A rally in U.S. Treasuries sparked by concerns over the Omicron coronavirus variant cooled on Tuesday as the market perceived testimony by Federal Reserve Chair Jerome Powell before a U.S. Senate committee as hawkish, sending yields higher and curves flatter.
The benchmark 10-year note yield, which fell to its lowest level since Sept. 24 at 1.412%, was last down 8.3 basis points at 1.446%. The 30-year yield, which dropped to its lowest since late January at 1.776%, was last 8.6 basis points lower at 1.7938%.
Yields move inversely to prices. The shorter end of the curve reversed course and rose with the two-year yield, which reflects short-term interest rate expectations, last up 1.4 basis points at 0.5236%.
As a result, a closely watched part of the curve that measures the gap between yields on two- and 10-year Treasury notes fell as low as 90 basis points.
Ben Jeffery, an interest rate strategist at BMO Capital Markets in New York, pointed to Powell's comments about abandoning the transitory characterization of inflation and discussing ending the central bank's bond purchases sooner as the catalyst for the market moves. "Powell came off as much more hawkish than many were assuming given the variant risk," Jeffery said.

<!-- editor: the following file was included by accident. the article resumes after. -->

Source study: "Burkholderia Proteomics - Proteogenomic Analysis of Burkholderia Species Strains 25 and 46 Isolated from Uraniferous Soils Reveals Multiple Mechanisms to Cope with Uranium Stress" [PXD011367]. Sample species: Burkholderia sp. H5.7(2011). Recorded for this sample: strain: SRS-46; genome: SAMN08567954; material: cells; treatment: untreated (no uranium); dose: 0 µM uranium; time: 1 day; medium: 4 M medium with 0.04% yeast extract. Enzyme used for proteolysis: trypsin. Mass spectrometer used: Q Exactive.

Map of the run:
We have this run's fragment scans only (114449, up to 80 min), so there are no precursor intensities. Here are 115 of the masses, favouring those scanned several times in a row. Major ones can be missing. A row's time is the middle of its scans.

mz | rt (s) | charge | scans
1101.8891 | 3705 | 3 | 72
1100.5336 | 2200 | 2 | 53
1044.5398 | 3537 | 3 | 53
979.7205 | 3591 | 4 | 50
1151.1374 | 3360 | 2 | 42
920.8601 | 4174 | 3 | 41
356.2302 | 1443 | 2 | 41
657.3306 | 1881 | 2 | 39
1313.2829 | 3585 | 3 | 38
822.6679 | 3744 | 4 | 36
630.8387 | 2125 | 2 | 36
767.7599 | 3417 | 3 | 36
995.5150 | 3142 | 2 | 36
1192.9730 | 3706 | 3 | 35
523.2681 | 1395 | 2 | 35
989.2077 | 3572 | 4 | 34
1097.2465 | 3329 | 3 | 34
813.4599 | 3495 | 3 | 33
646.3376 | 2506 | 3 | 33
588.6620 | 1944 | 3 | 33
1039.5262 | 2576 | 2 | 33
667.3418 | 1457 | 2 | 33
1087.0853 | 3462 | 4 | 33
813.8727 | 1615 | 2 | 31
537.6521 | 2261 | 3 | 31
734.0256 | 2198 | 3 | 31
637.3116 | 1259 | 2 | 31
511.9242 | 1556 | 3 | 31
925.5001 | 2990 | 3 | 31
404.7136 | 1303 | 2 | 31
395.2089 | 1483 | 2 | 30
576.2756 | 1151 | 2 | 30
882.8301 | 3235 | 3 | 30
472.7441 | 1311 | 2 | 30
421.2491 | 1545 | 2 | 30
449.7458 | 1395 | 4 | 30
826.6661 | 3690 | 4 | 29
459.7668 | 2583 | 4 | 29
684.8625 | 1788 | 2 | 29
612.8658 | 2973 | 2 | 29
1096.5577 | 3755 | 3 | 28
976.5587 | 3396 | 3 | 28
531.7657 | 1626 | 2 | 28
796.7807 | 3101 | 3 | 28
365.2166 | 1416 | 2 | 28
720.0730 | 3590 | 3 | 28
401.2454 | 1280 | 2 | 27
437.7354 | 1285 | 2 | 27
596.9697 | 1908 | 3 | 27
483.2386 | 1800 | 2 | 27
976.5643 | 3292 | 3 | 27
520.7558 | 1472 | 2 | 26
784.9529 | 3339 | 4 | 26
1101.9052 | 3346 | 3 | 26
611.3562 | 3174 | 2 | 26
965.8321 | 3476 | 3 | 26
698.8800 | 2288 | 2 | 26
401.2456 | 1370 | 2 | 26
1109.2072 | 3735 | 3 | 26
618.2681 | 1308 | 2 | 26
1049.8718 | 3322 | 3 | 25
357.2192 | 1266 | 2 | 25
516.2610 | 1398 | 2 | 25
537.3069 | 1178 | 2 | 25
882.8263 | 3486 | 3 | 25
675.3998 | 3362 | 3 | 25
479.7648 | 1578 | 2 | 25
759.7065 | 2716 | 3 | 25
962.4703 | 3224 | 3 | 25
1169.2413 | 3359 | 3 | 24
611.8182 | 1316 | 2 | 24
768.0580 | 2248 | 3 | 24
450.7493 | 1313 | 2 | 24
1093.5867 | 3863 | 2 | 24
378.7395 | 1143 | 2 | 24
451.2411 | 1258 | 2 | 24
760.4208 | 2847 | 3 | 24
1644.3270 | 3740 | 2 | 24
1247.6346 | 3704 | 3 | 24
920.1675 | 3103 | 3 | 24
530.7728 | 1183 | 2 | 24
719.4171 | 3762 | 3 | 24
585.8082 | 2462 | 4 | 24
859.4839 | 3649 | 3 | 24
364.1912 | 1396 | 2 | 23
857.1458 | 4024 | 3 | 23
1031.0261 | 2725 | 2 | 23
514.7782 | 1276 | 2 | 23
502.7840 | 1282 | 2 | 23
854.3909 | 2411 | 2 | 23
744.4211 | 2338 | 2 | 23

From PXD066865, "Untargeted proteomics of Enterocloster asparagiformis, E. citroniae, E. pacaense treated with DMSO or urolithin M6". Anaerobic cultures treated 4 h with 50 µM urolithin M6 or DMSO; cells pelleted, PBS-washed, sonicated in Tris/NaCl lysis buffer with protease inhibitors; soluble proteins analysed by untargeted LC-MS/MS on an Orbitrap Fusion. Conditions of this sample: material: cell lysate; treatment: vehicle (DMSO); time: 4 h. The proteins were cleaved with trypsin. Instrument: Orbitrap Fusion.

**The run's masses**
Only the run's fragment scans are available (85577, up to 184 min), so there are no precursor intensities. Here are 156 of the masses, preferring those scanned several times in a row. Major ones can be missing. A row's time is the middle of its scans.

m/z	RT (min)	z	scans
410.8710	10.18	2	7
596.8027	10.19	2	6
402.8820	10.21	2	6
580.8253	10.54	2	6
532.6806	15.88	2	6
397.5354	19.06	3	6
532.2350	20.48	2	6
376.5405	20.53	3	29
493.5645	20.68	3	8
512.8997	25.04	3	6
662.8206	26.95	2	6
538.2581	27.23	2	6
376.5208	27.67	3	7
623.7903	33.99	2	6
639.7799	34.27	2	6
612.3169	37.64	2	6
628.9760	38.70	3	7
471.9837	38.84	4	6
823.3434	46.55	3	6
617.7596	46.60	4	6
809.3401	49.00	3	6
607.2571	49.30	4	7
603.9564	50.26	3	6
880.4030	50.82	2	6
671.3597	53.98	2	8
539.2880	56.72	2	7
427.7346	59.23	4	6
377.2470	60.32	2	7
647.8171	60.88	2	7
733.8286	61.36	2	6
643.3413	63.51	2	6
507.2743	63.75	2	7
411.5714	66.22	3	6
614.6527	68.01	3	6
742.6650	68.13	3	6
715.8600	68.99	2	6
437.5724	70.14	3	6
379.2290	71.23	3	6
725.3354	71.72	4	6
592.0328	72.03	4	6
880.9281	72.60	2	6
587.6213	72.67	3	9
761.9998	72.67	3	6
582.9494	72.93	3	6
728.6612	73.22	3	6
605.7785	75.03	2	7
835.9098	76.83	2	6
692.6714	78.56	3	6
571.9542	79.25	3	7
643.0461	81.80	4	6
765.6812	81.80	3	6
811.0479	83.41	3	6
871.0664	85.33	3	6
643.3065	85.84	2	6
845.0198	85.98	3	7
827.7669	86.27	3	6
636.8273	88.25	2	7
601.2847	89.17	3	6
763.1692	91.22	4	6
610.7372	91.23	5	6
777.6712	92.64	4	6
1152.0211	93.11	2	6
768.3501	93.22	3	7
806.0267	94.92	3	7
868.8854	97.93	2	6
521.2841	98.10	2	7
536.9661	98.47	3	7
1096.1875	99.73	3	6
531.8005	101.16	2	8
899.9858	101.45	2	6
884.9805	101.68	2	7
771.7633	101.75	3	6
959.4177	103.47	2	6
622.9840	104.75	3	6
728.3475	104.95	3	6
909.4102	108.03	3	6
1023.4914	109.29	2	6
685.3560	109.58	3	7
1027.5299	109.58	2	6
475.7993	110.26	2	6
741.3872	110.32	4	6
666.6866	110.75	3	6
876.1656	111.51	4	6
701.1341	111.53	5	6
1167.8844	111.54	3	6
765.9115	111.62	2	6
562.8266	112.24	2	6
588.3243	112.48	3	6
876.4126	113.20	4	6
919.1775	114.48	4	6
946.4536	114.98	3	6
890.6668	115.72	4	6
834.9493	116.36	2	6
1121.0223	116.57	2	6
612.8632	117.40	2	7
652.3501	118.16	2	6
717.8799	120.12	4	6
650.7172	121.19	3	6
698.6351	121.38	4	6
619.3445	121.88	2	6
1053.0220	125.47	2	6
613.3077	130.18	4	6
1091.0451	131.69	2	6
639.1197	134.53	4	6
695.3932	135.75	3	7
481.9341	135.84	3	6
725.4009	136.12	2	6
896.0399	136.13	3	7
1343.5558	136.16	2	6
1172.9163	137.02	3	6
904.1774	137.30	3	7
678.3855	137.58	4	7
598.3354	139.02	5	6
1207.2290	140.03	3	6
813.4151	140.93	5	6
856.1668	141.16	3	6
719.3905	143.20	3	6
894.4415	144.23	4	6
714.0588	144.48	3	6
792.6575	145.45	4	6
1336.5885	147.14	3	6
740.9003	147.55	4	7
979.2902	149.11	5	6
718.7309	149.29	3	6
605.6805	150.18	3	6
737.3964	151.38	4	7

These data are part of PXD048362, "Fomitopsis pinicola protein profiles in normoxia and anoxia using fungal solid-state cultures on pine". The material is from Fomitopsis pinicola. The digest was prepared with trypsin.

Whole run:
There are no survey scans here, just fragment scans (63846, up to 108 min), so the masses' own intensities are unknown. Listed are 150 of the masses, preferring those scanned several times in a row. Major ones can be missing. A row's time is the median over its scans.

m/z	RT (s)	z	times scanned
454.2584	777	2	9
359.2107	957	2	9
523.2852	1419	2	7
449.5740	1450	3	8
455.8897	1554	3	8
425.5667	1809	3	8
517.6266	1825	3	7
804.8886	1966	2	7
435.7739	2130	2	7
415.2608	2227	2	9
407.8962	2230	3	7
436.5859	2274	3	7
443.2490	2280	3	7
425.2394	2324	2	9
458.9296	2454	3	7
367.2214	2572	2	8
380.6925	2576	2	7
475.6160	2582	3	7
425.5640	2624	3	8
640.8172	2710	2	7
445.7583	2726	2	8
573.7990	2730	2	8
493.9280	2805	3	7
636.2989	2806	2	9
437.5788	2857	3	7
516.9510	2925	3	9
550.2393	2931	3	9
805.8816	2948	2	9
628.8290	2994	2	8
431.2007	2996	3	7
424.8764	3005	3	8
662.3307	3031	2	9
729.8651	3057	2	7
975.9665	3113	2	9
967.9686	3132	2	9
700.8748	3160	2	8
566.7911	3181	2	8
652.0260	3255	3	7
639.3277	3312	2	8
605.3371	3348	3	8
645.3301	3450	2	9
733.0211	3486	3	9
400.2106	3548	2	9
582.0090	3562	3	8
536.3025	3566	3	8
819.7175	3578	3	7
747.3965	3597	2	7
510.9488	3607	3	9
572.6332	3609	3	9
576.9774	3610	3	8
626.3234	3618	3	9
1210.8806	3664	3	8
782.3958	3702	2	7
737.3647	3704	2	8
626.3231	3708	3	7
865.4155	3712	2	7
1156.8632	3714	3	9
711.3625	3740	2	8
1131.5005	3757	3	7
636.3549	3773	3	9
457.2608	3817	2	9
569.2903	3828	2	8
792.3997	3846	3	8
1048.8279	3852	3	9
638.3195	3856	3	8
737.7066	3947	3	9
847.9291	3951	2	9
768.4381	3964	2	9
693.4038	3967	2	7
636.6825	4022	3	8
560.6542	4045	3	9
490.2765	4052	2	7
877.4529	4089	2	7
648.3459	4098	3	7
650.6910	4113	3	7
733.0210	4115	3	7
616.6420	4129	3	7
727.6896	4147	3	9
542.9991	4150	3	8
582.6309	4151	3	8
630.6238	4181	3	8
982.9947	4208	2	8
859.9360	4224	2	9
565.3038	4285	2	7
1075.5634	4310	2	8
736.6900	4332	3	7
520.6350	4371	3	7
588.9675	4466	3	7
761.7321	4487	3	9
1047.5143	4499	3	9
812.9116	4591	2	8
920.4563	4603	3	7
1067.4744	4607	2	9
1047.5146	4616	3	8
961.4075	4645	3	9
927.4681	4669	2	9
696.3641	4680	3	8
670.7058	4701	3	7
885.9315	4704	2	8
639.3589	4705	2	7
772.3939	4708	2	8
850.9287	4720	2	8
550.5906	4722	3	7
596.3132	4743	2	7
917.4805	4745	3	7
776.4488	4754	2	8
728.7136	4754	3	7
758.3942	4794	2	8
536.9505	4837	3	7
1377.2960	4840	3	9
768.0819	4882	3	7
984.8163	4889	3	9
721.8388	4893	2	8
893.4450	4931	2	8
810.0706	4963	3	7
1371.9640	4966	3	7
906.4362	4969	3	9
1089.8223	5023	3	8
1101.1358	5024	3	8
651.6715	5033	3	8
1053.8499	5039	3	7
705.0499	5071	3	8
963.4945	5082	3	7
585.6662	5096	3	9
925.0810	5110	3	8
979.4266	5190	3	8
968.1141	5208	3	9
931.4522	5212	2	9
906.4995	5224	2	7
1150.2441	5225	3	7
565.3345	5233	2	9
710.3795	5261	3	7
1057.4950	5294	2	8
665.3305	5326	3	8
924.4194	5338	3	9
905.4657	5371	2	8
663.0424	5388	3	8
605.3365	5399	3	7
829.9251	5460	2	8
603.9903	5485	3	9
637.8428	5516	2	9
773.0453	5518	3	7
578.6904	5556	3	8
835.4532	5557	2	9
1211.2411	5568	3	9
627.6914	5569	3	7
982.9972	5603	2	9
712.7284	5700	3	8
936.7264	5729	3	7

"The fact that yields across the curve moved higher, led by the front end and belly, kind of speaks to that kind of assumption of more aggressive normalization maybe a little bit sooner than previously expected," he added.
Earlier in the session, yields across the curve tumbled after Moderna's CEO told the Financial Times that present vaccines would likely be less effective against the new variant and that it would be a risk to completely shift production to an Omicron-targeted dose while other variants remained in circulation.
The five-year note and 30-year bond yield curve also flattened. The gap between the two was last 5.7 basis points narrower at 64.60 basis points. The five-year breakeven inflation rate tumbled to a one-month low of 2.83% as Powell testified.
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